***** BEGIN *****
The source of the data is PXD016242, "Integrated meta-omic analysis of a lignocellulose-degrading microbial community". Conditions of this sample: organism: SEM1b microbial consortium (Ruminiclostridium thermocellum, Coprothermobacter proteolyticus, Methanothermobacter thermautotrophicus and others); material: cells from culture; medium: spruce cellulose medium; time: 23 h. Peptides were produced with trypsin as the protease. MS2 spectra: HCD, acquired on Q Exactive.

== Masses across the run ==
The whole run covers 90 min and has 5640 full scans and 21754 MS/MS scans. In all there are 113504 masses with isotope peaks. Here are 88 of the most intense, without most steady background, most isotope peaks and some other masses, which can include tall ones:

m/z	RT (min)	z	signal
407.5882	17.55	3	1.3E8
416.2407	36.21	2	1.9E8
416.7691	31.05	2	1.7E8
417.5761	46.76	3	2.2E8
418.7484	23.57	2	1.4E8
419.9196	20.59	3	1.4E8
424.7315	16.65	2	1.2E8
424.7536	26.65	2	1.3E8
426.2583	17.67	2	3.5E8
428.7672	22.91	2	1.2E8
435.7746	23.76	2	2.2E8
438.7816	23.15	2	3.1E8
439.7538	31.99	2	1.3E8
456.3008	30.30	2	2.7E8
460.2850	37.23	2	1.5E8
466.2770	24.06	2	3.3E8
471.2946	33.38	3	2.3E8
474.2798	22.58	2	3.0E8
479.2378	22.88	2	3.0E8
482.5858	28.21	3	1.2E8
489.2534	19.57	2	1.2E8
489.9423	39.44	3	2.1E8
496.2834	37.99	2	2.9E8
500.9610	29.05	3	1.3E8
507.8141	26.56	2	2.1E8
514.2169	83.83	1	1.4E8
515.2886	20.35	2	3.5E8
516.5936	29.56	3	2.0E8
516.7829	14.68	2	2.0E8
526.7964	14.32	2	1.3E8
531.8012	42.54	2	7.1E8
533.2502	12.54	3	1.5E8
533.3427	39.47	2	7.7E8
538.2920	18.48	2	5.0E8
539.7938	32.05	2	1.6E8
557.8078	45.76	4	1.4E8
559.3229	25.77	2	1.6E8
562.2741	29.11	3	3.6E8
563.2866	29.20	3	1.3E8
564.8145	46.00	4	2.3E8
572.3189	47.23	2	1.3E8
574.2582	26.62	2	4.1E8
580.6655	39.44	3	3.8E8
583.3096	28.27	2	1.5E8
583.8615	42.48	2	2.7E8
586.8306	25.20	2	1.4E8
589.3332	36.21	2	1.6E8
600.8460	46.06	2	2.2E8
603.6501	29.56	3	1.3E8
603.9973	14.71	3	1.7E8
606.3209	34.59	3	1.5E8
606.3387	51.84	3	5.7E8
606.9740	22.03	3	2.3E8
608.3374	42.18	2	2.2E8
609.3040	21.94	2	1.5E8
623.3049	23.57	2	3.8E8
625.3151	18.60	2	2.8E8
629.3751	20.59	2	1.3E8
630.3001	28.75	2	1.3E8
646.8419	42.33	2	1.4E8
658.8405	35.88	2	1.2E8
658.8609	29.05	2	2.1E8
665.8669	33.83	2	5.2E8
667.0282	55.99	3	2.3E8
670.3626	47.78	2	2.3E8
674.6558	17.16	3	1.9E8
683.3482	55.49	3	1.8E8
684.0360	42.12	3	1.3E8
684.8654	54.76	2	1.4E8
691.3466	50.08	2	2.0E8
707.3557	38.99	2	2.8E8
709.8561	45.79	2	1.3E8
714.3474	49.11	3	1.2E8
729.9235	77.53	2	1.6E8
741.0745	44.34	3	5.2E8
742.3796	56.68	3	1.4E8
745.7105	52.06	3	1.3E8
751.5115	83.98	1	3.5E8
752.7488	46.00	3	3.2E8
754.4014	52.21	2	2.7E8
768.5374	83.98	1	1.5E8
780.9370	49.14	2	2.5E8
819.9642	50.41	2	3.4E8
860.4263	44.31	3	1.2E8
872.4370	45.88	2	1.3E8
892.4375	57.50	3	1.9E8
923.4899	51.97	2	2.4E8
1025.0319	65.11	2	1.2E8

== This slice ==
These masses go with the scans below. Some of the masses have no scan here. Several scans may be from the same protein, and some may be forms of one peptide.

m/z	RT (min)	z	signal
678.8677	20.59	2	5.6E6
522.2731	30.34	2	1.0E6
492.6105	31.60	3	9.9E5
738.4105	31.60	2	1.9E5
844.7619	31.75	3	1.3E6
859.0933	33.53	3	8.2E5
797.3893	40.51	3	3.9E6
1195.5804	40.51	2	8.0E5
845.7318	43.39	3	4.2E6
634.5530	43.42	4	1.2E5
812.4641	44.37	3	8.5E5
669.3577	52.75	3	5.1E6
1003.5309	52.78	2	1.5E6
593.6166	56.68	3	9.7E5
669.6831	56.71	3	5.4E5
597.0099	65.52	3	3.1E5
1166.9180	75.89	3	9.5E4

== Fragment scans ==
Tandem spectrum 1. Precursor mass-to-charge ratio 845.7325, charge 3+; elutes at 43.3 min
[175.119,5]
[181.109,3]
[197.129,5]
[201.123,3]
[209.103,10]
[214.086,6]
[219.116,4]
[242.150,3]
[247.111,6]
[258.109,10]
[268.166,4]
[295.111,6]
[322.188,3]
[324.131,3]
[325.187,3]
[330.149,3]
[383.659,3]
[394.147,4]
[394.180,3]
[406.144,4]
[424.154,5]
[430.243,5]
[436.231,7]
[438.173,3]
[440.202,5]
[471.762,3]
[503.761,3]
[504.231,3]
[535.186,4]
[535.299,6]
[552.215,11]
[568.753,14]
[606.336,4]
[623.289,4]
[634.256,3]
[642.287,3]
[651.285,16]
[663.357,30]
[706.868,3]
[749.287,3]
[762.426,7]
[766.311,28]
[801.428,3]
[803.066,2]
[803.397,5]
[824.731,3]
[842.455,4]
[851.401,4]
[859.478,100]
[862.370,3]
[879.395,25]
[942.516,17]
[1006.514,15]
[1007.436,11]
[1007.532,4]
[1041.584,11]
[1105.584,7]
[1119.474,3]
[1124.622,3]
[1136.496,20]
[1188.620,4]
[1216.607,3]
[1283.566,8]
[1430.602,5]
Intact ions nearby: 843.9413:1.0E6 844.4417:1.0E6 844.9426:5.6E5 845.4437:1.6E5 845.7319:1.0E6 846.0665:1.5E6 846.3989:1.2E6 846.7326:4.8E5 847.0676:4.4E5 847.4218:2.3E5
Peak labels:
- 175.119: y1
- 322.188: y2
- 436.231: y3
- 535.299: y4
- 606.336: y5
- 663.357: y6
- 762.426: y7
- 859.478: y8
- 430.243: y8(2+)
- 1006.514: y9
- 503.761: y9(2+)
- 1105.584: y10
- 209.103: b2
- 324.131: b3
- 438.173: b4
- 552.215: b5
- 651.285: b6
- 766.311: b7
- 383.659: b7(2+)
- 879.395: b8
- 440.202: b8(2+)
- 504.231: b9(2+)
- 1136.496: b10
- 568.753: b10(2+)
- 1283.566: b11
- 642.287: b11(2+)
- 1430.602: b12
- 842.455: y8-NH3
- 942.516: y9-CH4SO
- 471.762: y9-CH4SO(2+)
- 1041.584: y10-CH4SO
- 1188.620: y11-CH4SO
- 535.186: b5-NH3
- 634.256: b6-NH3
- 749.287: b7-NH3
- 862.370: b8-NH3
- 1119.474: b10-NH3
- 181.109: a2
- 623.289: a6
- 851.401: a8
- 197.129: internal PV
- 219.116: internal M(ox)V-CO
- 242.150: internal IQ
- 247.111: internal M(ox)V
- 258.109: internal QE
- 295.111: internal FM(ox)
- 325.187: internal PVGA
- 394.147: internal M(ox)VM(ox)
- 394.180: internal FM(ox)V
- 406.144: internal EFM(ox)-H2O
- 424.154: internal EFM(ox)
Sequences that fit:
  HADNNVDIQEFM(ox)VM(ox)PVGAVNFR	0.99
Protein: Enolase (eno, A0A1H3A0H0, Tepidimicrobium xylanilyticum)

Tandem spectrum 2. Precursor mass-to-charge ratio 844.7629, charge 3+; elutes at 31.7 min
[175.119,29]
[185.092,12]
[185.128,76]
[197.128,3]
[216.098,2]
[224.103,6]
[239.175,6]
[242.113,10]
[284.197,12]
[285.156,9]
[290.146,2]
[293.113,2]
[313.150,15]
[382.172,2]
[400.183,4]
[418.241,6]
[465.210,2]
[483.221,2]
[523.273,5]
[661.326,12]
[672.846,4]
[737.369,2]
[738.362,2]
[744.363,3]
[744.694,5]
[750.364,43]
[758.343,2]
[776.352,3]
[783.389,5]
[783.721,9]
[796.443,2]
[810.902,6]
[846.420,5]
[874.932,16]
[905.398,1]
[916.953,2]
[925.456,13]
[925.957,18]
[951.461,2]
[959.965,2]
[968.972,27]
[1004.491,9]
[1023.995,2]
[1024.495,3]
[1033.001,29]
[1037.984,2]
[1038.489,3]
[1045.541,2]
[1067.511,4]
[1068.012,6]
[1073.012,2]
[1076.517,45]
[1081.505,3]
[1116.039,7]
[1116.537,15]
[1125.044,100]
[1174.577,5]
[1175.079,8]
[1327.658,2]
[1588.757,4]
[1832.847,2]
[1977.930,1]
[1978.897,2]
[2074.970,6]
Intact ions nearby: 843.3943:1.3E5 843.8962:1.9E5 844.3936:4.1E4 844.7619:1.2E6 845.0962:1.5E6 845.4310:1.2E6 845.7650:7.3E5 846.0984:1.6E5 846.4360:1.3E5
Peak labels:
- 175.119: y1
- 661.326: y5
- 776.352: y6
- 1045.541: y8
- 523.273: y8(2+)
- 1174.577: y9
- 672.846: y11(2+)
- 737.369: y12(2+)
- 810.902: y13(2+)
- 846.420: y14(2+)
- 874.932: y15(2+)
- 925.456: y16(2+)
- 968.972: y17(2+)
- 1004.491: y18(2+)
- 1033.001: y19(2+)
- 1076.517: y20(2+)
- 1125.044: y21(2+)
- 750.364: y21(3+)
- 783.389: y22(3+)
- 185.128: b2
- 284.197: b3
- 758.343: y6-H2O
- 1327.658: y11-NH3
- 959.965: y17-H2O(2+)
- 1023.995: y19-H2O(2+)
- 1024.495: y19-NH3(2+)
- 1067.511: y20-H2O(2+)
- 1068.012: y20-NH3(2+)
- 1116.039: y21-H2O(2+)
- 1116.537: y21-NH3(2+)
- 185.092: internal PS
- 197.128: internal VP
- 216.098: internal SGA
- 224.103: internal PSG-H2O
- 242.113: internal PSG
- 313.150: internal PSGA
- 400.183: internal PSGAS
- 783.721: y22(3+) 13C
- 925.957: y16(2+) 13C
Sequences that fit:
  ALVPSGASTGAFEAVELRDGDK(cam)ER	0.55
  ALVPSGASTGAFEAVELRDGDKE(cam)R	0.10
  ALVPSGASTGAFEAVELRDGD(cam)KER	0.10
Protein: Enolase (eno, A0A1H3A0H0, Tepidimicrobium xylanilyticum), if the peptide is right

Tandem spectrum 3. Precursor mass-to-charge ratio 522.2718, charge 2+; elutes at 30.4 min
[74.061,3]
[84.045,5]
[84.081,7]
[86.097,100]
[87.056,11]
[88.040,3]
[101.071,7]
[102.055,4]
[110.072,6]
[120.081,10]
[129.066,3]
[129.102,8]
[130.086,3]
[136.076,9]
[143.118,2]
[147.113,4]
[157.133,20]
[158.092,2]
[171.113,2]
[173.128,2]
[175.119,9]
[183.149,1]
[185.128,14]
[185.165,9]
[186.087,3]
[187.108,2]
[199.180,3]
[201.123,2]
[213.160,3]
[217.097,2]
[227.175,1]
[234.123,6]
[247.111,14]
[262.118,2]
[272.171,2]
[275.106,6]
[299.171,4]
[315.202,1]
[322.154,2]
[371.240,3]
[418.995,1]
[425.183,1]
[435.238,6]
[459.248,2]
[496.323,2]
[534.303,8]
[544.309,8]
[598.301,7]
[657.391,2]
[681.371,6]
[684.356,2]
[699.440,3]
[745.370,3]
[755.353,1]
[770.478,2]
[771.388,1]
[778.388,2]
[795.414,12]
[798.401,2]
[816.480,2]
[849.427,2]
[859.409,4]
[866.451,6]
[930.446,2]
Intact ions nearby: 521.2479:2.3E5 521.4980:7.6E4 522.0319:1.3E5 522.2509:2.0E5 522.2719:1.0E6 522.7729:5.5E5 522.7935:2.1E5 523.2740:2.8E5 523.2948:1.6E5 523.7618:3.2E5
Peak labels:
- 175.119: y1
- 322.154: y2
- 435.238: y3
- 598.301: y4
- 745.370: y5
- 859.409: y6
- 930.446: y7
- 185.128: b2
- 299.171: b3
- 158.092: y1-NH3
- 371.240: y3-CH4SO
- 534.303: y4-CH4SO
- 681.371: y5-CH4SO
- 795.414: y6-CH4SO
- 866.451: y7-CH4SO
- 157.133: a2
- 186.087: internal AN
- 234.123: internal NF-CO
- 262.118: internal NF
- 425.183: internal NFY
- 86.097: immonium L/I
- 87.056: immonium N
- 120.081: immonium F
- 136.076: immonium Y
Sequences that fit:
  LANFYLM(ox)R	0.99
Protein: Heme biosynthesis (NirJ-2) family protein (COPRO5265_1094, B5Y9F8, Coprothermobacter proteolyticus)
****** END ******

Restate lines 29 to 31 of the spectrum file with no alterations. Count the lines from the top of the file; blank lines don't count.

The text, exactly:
507.8141	26.56	2	2.1E8
514.2169	83.83	1	1.4E8
515.2886	20.35	2	3.5E8